While there’s nearly an endless array of marketing channels and tactics these days, generating qualified leads is still a big struggle as ever before.
Here at Socedo, generating high quality leads that sales can close is our number one challenge. Here’s why:
- Our revenue target is increasingly significantly each month
- Our sales team is expanding quickly
- Our product is in a new category of marketing technology
- We have a marketing team of four and limited budget
So, how does our marketing team achieve sustained growth month over month? In this post, we’ve opened up the kimono to share with you how we’ve structured our marketing team, our priorities and the processes we’ve created to scale our operations. We’ll also share the top lessons we’ve learned this year on how to make the most out of limited resources to convert leads into high value customers.
Charter 1: Put individuals in charge of each stage of your marketing funnel
You can’t grow a business without growing your database of leads. The marketing team at Socedo is responsible for generating a certain number of Marketing Qualified Leads each month and a number of Opportunities for the sales team. Everyone’s individual activities contribute to achieving this goal and owns a subset of metrics related to the MQL number.
To reach our monthly MQL goal, we break down our marketing activities by funnel stages and put one or two people in charge of each of these stages.
Top of the Funnel (Brand Awareness & Thought Leadership)
Getting our name out there in front of B2B marketers requires a concerted effort. There’s a lot of things we could be doing, but because we have a small team, we’ve decided to focus on just a few activities that drive the most targeted traffic and new visitors to our website.
A recent study from Demand Metric found that organizations that have multiple part-time staff or multiple full time staff achieve the greatest social media effectiveness. Here at Socedo, we have two people who are dedicated to our social media marketing efforts part-time. One person takes the lead on our organic social media effort, while the other one oversees our campaigns in Socedo.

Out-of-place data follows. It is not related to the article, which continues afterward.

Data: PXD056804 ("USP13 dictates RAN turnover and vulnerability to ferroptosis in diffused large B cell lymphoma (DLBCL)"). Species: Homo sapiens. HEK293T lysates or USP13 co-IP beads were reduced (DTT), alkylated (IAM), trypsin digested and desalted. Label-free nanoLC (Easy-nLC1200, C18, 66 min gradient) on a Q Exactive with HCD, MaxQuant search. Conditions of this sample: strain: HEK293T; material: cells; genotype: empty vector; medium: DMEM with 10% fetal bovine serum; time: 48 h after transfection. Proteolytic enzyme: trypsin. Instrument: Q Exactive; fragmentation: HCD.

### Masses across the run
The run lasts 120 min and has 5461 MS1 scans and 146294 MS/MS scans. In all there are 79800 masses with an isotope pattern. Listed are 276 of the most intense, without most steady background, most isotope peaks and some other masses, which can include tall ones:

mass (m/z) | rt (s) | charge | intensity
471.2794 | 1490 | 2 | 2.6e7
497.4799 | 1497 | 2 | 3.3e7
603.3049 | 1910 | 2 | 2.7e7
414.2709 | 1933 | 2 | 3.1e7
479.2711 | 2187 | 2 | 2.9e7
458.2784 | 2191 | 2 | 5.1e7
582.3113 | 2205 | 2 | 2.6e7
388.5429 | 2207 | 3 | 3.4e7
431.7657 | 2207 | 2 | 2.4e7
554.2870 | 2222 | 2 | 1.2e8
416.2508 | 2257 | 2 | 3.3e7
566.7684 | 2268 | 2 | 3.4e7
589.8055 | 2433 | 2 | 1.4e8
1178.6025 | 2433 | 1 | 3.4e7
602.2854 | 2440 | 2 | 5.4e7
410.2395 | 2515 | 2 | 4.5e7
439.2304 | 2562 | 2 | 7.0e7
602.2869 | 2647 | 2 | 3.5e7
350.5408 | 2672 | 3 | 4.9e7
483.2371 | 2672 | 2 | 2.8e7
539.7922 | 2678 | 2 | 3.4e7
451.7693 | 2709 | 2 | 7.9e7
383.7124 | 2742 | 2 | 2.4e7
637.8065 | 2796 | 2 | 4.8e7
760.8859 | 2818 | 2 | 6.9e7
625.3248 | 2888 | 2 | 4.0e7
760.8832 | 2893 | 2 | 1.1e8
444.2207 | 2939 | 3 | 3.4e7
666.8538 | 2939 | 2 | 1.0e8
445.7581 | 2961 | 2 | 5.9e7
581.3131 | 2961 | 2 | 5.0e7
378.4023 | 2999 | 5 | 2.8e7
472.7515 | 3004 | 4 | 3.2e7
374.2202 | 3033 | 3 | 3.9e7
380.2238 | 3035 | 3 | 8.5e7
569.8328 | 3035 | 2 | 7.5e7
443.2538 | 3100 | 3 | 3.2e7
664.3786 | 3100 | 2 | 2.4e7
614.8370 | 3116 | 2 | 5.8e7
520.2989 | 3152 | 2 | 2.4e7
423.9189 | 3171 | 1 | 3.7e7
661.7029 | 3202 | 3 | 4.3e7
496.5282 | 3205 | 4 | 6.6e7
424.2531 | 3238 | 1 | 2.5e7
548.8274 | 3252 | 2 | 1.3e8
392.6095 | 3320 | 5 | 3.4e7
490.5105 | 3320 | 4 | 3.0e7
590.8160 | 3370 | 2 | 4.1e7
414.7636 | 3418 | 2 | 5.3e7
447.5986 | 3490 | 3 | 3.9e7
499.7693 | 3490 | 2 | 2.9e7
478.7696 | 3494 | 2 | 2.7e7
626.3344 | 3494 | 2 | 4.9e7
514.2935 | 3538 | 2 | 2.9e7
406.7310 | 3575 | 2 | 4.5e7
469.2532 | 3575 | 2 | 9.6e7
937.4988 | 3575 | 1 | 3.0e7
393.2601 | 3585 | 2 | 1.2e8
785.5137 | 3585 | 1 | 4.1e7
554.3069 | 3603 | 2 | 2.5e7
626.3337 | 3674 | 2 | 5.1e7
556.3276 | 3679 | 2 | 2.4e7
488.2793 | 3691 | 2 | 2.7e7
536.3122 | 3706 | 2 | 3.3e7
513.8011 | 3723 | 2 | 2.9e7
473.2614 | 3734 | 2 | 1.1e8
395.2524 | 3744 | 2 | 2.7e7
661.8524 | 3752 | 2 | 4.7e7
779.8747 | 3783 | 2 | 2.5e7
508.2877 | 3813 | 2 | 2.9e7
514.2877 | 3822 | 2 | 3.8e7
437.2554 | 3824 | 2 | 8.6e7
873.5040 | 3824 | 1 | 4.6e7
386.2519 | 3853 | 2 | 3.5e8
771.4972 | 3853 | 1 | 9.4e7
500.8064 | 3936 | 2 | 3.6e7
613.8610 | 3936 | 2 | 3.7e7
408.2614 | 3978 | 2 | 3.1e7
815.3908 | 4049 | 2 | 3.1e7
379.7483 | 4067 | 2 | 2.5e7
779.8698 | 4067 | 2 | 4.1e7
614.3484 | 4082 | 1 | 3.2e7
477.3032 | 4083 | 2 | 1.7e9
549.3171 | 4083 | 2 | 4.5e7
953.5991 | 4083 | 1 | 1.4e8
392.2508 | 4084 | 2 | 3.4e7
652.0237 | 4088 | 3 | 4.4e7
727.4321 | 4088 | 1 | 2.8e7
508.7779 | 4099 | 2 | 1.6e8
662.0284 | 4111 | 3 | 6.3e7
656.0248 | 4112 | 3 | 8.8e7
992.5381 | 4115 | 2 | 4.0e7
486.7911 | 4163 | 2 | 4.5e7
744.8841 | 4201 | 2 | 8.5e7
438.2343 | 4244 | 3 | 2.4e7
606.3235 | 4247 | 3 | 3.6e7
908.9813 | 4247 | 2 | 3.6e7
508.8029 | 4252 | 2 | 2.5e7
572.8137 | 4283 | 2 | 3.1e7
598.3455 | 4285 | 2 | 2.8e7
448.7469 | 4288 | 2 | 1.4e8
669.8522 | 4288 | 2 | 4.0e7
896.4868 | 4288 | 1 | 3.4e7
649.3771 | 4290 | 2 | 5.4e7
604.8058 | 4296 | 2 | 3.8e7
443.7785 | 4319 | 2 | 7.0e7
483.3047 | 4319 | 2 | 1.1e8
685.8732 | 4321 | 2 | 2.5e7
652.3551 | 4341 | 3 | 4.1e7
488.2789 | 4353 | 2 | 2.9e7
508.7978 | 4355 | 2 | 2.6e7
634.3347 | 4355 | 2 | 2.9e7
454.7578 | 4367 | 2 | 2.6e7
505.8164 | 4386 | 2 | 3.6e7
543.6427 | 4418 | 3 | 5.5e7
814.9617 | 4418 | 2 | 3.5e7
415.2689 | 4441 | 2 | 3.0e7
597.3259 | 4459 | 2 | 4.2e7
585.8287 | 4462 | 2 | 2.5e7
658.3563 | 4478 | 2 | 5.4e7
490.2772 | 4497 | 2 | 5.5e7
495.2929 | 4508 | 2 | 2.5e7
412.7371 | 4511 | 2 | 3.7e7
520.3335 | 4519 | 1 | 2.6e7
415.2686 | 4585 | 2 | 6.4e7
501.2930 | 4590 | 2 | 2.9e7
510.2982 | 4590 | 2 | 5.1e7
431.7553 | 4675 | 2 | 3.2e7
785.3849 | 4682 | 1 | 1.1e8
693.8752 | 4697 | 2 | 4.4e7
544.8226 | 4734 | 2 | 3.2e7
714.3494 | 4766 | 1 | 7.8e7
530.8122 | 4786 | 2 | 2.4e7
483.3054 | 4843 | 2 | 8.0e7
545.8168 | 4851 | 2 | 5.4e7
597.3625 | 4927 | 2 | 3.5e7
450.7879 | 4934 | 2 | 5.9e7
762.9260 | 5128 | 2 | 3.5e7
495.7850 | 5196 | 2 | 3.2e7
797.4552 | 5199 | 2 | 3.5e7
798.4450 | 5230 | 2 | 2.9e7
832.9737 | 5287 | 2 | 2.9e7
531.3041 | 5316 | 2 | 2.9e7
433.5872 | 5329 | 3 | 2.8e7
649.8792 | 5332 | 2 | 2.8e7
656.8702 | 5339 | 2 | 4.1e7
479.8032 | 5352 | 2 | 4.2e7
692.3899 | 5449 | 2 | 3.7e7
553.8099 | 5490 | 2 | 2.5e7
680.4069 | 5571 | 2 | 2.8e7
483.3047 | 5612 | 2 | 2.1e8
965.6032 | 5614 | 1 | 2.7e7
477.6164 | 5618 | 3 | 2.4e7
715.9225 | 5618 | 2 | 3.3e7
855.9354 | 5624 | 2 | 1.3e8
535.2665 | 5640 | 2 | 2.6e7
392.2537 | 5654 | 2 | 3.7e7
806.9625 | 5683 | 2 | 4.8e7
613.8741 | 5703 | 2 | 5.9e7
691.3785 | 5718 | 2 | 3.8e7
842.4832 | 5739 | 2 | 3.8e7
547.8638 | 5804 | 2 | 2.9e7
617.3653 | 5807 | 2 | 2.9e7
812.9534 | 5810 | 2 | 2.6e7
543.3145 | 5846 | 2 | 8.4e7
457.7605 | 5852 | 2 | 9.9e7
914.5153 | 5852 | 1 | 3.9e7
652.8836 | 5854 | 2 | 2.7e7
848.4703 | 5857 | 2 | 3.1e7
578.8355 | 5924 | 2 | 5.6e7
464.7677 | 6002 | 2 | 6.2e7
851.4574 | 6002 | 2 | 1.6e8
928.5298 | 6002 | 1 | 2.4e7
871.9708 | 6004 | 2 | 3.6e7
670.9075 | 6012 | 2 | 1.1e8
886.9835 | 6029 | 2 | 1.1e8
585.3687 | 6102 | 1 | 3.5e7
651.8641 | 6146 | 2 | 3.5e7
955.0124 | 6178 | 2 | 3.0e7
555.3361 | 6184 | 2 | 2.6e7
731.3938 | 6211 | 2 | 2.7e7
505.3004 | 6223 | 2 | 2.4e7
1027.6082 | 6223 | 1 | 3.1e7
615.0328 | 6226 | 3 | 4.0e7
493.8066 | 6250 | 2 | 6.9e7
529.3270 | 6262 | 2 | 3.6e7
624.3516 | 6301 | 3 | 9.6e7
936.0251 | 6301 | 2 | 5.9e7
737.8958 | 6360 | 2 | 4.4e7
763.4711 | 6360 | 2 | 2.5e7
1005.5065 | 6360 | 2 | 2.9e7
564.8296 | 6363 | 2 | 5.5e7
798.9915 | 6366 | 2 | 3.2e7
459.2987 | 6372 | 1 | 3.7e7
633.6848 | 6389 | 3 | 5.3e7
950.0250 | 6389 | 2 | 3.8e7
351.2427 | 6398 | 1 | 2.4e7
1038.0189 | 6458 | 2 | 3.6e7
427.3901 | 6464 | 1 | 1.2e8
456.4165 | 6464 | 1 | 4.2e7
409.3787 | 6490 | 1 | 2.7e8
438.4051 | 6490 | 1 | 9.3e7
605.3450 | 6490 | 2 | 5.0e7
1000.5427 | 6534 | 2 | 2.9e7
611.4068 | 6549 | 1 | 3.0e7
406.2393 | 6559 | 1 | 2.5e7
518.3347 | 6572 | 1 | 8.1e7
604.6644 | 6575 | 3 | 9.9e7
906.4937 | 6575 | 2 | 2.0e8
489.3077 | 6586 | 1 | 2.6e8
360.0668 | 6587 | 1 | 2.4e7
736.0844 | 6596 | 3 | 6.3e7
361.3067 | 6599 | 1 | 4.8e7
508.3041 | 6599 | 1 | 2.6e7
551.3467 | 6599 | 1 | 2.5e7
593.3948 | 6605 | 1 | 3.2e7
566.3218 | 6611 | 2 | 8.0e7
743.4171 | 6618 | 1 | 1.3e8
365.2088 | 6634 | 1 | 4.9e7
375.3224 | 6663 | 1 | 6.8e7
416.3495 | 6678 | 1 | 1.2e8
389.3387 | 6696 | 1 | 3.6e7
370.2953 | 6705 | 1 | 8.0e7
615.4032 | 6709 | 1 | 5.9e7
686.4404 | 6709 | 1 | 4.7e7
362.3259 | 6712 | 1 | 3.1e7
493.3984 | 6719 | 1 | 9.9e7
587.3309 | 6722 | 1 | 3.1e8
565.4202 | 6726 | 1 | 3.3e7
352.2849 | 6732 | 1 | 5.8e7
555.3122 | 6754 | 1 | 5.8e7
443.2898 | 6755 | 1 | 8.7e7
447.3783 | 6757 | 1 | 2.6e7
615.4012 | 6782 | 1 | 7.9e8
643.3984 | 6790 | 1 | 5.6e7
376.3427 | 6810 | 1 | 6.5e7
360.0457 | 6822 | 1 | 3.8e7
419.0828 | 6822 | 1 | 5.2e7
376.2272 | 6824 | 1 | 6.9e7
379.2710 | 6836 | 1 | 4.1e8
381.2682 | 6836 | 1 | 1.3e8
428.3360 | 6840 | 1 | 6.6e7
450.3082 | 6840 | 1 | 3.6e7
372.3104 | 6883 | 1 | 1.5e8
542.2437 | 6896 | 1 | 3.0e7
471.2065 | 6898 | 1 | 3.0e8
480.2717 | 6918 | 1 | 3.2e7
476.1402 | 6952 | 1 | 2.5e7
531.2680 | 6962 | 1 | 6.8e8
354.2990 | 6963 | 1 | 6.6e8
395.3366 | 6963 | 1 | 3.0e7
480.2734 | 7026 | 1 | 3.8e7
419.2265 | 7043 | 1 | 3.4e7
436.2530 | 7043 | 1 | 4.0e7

At this point, we’ve built a large social presence and it’s paying off as a lead generation channel. Social media (including organic and Socedo) is driving nearly 40% of new visitors to our website and it’s how many of our leads initially discover our brand.
To grow our social media presence, we post new content consistently on Twitter, LinkedIn & Facebook, find relevant conversations to join, and make sure to answer questions from our audience in a timely manner. In addition to our corporate account, we’ve also connected our employees’ social media accounts to Oktopost – our social media management platform – so that we are publishing content through multiple channels. We’ve also invested in several tools to help us manage our social media presence and to understand the impact of our social marketing effort on our core marketing KPI – MQLs.
Socedo is a core part of our social media strategy
With Socedo, we’ve set up multiple campaigns – connected to our corporate Twitter handle and the Twitter handles of various employees – targeting prospects based on different keywords. We set up automated workflows to follow our target audience, and send them direct messages to start conversations. In our DMs, we’re either asking people to check out a free trial of our product or to watch a video that explains some benefits of our product.
We’ve assigned our Marketing Operations Specialist to monitor these campaigns’ performance. She makes tweaks to our criteria set and direct messages each week in order to optimize the number of conversions (trial signups, content downloads) from Socedo. Because we’ve set up over a dozen of campaigns, we are able to generate a couple of thousands of leads each months.
We’ve decided that our blog would cover demand generation best practices that help B2B marketers in their day-to-day roles. We have Content Marketing Manager who oversees our blog strategy and the production of blog posts. Here are some of our best tips for how to produce high quality, relevant content when you have a small team (we only have one full-time Content Marketing Manager here):
- Get others within the company to contribute. Our Content Marketing Manager sources ideas and knowledge from all departments within the company. The Marketing and Sales team have an open-door policy and meet each week to discuss our plans. We use these meetings as opportunities to get content ideas.